For those who like to stick to more traditional methods, you can still get a good old grindstone to keep in the back of the drawer. A whetstone has the advantage of being much less cumbersome than a bench grinder. Made up of different grits, it has 2 to 4 sides and may be cooled with water or oil depending on the stone. It also has the advantage of being available in very hard materials, such as silicon carbide. In short, it is unlikely to be a frequently-used tool, although it can come in handy for certain tasks where manual dexterity is needed.
Tool sharpeners and diamond sharpening stones
For seasoned DIYers who are looking for practical tools with high-tech materials, there is a large range of tool sharpeners. The tool sharpener is an easy-to-use tool, made of one or more materials designed to dry sharpen steels. It may come on its own or in a kit. There are also knife sharpeners and diamond sharpening stones for stainless steel.
Bench grinder jigs: guiding the tool for better sharpening
Your choice of grinder must also take safety into account. A bench grinder is a rotating machine that vibrates. Grinding produces heat and sparks that are transferred to the work piece. If used incorrectly, a bench grinder can block or swallow up your work piece. Shaping and sharpening therefore require some dexterity.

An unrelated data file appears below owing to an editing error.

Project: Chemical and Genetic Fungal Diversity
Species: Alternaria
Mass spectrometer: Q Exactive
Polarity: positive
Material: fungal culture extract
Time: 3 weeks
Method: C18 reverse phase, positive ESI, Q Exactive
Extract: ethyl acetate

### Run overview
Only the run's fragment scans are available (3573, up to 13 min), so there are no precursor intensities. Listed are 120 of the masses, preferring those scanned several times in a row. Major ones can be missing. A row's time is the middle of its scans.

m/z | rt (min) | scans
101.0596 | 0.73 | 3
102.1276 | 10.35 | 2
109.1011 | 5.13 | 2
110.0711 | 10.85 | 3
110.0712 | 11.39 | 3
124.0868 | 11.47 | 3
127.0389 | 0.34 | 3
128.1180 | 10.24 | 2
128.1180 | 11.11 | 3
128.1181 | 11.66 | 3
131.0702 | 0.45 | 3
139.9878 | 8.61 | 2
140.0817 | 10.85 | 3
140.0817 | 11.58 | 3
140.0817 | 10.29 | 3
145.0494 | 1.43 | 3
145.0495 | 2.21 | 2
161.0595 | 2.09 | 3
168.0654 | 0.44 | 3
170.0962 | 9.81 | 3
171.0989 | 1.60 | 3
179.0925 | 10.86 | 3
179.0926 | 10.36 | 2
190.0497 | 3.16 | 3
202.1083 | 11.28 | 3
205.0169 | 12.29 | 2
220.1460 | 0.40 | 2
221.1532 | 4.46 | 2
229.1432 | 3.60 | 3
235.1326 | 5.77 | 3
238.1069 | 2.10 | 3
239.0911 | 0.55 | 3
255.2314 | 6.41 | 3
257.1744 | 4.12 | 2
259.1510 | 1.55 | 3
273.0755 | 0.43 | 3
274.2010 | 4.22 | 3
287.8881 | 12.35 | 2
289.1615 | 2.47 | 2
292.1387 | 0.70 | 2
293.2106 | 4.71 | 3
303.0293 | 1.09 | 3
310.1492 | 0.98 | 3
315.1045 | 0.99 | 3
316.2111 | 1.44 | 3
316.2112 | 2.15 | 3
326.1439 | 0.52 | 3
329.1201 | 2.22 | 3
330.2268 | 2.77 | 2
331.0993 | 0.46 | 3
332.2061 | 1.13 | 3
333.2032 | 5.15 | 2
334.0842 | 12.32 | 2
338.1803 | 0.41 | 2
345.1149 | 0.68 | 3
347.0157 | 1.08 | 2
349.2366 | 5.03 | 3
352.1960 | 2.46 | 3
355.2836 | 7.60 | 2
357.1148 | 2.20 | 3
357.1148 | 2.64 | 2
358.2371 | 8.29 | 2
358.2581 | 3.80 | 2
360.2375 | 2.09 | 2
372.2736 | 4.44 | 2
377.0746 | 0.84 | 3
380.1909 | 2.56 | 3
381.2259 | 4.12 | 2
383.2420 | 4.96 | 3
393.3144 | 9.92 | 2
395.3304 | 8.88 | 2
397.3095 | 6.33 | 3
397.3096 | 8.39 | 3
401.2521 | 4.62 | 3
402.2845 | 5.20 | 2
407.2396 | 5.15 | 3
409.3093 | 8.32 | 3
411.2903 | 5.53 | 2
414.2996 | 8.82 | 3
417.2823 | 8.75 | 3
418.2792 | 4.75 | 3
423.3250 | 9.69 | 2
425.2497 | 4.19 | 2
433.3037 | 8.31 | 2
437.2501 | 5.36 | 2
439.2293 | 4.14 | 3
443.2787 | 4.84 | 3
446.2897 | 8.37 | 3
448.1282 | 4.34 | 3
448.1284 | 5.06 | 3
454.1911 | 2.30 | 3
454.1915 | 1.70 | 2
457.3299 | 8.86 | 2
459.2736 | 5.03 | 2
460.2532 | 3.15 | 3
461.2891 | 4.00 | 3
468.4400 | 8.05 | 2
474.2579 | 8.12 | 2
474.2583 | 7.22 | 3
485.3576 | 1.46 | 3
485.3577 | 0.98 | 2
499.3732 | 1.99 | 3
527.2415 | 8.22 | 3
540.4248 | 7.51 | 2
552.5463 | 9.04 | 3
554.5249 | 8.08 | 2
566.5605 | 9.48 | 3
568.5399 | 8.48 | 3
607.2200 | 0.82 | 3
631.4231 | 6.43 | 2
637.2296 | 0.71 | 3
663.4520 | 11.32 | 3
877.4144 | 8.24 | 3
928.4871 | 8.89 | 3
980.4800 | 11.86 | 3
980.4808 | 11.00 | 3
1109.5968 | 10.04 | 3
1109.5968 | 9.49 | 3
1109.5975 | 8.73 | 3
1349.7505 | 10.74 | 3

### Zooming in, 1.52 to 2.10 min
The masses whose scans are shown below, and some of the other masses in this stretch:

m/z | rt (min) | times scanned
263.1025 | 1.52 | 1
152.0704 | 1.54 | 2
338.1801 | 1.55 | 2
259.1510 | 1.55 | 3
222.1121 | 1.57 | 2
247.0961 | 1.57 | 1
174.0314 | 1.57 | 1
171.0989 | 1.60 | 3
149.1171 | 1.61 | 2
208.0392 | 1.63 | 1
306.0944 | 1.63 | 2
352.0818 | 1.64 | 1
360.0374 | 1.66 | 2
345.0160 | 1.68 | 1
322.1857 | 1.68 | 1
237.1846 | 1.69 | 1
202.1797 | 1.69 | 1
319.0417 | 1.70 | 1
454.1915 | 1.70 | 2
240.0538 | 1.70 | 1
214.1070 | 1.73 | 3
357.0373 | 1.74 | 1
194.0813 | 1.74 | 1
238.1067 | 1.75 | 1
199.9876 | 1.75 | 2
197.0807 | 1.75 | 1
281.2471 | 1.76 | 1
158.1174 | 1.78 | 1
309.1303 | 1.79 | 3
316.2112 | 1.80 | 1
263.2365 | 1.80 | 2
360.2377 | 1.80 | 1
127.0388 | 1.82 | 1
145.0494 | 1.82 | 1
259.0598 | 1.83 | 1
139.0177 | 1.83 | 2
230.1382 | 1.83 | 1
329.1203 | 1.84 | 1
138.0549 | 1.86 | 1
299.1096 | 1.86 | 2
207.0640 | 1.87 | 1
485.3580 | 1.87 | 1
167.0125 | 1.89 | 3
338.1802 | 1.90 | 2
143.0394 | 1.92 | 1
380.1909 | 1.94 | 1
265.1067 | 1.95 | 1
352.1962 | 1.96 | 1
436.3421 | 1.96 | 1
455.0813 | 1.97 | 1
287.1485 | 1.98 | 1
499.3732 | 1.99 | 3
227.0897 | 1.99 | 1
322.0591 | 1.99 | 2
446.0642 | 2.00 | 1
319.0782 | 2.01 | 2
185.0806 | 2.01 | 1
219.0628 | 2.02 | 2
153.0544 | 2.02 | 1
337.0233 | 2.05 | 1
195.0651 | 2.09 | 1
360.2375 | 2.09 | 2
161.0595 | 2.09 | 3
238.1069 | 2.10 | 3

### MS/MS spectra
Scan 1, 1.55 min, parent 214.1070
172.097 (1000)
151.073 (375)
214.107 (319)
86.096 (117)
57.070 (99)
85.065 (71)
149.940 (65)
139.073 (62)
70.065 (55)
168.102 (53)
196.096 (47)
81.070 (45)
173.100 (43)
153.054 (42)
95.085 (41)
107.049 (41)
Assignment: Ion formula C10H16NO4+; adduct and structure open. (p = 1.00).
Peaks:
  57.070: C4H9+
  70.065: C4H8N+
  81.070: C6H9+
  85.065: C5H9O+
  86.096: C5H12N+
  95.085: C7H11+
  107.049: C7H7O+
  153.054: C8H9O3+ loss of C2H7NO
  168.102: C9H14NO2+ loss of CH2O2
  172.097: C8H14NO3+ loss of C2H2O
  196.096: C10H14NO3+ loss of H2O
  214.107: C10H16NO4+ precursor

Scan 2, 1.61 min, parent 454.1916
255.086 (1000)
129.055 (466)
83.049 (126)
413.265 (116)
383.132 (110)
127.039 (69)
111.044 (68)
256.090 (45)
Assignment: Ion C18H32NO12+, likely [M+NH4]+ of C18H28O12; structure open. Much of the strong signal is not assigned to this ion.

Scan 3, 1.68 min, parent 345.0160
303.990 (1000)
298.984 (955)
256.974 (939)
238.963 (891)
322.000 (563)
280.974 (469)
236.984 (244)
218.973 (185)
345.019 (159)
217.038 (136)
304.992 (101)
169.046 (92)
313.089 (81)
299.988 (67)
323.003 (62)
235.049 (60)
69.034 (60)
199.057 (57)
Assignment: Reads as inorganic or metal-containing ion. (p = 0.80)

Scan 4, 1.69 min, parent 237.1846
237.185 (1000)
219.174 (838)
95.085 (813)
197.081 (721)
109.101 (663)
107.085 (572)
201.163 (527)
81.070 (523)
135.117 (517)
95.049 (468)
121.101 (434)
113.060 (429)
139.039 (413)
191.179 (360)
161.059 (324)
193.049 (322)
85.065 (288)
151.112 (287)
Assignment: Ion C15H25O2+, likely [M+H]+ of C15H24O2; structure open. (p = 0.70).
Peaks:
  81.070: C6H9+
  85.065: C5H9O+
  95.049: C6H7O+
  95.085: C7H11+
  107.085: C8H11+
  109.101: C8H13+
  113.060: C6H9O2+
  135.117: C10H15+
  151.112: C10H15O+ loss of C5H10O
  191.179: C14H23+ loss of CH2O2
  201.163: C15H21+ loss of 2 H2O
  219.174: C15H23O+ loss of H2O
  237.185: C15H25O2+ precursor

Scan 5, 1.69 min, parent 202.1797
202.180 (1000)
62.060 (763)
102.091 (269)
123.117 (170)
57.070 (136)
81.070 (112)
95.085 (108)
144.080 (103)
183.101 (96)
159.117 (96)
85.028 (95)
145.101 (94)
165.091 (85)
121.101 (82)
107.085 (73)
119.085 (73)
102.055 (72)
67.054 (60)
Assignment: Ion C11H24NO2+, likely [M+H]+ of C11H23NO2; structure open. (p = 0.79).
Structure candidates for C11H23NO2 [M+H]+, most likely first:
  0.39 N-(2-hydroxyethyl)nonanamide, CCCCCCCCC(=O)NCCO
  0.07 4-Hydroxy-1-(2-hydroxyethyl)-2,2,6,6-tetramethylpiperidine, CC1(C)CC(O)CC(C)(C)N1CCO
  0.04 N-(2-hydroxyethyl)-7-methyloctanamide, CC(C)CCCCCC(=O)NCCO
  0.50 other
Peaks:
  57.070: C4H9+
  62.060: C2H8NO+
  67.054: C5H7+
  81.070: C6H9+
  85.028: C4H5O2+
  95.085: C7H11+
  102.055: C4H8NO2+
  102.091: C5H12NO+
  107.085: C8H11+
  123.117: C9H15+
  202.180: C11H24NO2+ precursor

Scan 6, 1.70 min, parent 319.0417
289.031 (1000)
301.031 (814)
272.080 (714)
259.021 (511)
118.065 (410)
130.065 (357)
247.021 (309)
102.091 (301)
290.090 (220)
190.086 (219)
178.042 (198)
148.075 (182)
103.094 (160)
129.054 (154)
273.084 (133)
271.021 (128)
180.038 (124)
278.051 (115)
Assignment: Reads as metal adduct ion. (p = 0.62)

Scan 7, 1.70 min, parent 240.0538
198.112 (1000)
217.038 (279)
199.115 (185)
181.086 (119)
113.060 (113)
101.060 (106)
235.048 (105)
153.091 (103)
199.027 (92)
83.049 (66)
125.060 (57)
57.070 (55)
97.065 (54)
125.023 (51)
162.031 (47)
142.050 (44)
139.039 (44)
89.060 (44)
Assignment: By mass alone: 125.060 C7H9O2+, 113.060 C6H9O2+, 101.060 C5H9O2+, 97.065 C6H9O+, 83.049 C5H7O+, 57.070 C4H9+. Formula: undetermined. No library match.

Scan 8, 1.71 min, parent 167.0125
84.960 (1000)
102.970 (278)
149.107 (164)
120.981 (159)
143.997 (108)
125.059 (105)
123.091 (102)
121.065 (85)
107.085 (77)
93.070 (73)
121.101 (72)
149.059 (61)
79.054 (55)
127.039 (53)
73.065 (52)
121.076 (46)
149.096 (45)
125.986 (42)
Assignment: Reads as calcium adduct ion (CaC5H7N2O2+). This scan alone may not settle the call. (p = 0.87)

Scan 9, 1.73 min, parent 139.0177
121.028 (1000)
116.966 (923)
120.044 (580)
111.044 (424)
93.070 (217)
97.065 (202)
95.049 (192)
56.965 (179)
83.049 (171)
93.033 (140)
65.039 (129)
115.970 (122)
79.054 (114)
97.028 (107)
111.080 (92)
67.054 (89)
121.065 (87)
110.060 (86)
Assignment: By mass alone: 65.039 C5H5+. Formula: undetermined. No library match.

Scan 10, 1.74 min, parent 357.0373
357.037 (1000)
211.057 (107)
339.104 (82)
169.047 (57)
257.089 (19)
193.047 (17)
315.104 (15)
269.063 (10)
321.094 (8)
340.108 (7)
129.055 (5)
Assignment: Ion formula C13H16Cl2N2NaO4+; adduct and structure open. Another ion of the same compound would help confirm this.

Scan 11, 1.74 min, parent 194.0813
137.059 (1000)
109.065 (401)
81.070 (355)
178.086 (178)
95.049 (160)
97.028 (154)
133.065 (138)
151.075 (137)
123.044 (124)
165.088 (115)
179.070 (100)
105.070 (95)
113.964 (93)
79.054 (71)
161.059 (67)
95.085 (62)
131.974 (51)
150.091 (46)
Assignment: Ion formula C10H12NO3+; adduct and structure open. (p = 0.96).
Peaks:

To compensate for a relative lack of experience, certain models come with jigs. These guiding elements offer secure positioning and are especially useful for sharpening. Choose them based on the shape of your tool. The jig must be adjustable and robust. These jigs can be adapted to the force of your bench grinder. To finish, please wear eye protection!
Guide written by:
Didier, Technical manager, Cardiff, 8 guides
I spent ten years working in maintenance services, first as a Technician and then as a Head Technician. For eight years, I have perfected the methods and management of subcontracting. Today, I continue my career while I work on technically versatile projects. DIY: I love it. I like having the right tools. Precise work fascinates me, I like working with wood and metal and I do not hesitate to make something myself if it doesn’t exist. In my daughter's room, for example, has a bed built into her desk. My family and neighbors don’t hesitate to ask me for advice or troubleshooting. My experience in home renovation combined with my knowledge of the various building trades allow me to advise on tool choice with pleasure.